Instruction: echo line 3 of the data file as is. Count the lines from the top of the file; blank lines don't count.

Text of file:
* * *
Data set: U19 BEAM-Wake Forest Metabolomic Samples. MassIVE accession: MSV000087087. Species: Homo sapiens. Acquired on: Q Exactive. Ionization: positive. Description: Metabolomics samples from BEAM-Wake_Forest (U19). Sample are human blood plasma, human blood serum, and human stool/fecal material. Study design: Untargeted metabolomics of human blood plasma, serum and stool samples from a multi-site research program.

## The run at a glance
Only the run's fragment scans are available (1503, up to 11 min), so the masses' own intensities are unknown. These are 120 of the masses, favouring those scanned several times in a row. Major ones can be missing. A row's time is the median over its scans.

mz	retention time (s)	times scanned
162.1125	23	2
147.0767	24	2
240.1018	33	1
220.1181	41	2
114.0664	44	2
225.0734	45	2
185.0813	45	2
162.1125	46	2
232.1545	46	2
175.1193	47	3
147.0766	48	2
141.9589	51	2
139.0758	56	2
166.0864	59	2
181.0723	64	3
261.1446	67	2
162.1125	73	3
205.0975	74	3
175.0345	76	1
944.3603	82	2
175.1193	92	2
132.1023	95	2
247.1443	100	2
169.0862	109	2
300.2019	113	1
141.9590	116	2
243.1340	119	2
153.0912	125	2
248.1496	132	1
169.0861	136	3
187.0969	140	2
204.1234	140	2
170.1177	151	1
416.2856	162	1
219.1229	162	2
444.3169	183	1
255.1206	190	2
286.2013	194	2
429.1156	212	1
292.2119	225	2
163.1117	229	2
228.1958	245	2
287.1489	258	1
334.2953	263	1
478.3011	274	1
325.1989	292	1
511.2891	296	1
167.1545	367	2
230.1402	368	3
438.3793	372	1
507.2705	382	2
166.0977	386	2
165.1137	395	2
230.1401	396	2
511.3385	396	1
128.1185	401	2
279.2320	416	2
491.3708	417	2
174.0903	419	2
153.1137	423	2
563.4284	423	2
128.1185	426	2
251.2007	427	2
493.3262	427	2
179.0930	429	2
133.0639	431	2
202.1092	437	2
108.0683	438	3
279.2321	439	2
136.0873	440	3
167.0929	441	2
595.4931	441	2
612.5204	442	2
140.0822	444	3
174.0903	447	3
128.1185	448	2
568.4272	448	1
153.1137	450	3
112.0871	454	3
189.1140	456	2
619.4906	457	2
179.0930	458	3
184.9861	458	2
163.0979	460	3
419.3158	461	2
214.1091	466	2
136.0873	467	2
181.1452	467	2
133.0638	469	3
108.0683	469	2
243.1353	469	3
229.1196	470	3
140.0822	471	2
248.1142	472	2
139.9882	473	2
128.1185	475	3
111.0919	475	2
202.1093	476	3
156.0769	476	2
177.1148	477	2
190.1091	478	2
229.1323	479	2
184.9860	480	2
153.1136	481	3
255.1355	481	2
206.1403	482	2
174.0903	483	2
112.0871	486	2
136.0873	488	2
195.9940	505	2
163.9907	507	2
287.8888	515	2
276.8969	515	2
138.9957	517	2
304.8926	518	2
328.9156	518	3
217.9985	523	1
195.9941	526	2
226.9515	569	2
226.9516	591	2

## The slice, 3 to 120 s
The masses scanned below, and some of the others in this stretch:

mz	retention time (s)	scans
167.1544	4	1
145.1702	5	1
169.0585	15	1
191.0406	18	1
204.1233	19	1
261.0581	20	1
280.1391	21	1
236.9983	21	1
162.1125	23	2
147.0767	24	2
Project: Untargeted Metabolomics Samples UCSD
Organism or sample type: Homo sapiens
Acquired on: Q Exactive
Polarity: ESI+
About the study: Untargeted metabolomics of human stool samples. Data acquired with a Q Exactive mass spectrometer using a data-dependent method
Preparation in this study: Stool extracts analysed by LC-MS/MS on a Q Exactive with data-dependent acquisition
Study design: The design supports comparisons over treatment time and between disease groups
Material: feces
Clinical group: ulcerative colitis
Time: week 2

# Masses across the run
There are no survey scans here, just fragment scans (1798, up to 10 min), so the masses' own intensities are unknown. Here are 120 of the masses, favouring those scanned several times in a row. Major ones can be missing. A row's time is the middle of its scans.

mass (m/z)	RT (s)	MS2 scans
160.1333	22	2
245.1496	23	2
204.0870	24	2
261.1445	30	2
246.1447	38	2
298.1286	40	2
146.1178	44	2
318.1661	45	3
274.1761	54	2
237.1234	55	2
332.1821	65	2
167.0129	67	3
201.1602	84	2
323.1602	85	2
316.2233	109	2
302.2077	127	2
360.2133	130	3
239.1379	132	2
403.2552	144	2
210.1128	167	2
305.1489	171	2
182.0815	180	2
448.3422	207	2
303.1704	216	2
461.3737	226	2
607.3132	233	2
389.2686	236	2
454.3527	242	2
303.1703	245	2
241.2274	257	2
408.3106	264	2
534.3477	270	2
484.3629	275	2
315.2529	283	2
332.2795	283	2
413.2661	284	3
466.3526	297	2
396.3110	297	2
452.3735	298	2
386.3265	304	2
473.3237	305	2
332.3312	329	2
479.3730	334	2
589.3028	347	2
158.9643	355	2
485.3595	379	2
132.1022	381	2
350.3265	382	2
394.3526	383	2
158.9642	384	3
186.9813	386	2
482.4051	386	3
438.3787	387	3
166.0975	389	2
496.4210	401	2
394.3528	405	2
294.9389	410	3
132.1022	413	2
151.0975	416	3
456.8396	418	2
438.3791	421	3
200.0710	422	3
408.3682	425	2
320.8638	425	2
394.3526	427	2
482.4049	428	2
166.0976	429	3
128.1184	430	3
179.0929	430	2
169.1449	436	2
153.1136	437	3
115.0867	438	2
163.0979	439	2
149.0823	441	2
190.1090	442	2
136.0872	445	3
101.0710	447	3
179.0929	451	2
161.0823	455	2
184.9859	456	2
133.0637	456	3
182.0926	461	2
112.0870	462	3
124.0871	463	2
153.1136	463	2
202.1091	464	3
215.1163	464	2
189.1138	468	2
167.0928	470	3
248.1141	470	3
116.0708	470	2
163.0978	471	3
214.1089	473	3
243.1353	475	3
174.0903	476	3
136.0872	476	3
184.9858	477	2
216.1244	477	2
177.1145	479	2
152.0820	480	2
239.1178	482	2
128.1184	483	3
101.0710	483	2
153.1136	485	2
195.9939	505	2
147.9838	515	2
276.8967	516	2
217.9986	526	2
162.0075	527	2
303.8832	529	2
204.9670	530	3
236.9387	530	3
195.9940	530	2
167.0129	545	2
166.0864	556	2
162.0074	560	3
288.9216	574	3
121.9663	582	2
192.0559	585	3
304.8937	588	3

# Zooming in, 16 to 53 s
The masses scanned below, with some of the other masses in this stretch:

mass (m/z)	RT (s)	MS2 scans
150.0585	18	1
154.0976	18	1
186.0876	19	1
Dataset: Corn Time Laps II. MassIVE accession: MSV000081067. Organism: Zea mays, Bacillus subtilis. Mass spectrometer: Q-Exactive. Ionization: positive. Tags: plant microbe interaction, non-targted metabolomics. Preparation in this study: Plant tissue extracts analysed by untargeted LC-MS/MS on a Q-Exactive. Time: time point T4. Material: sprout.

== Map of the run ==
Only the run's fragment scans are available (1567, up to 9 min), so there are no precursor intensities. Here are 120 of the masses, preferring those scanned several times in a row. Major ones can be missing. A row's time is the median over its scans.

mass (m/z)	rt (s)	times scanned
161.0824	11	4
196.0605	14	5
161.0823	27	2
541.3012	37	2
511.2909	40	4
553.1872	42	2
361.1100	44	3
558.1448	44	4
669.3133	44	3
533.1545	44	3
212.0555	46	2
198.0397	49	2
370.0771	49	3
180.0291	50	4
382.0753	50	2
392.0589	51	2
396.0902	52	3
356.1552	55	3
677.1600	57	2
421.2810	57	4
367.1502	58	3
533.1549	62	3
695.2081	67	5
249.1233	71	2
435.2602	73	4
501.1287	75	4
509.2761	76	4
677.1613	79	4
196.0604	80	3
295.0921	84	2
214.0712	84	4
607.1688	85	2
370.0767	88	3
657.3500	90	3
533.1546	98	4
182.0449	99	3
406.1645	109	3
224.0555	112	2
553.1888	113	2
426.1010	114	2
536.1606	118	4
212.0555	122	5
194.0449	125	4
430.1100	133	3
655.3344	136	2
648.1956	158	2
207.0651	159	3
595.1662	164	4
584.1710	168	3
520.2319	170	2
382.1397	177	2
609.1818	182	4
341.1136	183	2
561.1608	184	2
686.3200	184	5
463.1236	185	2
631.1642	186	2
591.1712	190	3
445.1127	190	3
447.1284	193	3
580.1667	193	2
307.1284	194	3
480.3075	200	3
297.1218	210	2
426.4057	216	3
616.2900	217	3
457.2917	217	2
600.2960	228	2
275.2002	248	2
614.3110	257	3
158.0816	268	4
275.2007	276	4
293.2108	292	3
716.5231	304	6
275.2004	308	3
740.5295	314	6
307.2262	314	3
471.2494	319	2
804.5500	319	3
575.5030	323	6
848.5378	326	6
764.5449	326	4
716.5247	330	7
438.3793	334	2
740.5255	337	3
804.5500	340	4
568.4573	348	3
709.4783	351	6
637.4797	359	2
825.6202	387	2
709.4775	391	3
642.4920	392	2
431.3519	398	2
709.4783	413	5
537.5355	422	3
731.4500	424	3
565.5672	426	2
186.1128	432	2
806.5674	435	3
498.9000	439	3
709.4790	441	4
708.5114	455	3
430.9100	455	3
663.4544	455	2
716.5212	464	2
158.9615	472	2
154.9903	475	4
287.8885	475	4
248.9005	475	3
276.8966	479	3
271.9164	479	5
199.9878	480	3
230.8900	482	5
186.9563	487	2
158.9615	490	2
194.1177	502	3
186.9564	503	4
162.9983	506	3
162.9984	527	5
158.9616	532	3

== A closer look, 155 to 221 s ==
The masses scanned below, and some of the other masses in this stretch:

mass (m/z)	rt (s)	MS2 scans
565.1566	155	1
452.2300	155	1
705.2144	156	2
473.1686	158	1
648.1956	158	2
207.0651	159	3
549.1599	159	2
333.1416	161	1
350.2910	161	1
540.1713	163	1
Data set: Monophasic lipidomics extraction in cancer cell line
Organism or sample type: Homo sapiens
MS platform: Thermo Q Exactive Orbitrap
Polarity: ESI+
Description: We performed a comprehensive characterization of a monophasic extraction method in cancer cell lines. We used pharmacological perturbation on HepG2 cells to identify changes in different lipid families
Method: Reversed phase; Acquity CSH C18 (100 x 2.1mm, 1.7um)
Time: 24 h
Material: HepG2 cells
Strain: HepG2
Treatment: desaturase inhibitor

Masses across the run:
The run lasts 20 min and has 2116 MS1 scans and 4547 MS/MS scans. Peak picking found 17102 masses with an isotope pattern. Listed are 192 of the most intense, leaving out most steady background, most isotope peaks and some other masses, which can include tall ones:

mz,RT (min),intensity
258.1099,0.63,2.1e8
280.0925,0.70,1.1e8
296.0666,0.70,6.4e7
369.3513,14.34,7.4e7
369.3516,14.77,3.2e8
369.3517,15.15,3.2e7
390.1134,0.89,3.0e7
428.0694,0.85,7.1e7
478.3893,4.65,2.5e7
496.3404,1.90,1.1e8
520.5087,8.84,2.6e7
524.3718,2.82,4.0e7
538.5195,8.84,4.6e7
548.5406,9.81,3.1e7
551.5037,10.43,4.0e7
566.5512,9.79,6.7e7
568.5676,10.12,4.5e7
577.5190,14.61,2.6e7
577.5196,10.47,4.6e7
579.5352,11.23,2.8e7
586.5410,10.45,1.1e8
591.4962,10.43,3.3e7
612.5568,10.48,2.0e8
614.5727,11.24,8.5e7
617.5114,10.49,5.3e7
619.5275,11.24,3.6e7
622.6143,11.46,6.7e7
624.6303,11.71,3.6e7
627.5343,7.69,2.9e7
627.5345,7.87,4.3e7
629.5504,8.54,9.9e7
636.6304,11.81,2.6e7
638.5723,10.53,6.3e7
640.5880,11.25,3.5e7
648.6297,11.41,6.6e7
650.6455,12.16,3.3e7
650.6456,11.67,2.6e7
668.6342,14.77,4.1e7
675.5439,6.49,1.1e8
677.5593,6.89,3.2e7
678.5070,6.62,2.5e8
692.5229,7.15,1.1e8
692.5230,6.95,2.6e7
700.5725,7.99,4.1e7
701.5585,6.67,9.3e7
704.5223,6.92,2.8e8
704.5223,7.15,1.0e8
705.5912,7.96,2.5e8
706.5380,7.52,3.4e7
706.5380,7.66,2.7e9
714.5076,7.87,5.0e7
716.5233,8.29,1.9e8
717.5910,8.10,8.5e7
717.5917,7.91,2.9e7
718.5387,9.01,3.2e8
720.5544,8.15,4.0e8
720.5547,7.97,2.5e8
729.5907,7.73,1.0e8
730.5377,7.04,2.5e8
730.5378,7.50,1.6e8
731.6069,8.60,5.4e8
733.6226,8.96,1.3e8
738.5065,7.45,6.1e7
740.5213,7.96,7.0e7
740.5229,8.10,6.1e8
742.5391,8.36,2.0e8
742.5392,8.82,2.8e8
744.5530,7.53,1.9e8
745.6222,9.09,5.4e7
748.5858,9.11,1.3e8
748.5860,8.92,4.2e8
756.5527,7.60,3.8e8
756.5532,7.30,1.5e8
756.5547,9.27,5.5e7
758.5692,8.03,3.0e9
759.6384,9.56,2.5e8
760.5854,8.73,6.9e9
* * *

Only the run's fragment scans are available (1503, up to 11 min), so the masses' own intensities are unknown. These are 120 of the masses, favouring those scanned several times in a row. Major ones can be missing. A row's time is the median over its scans.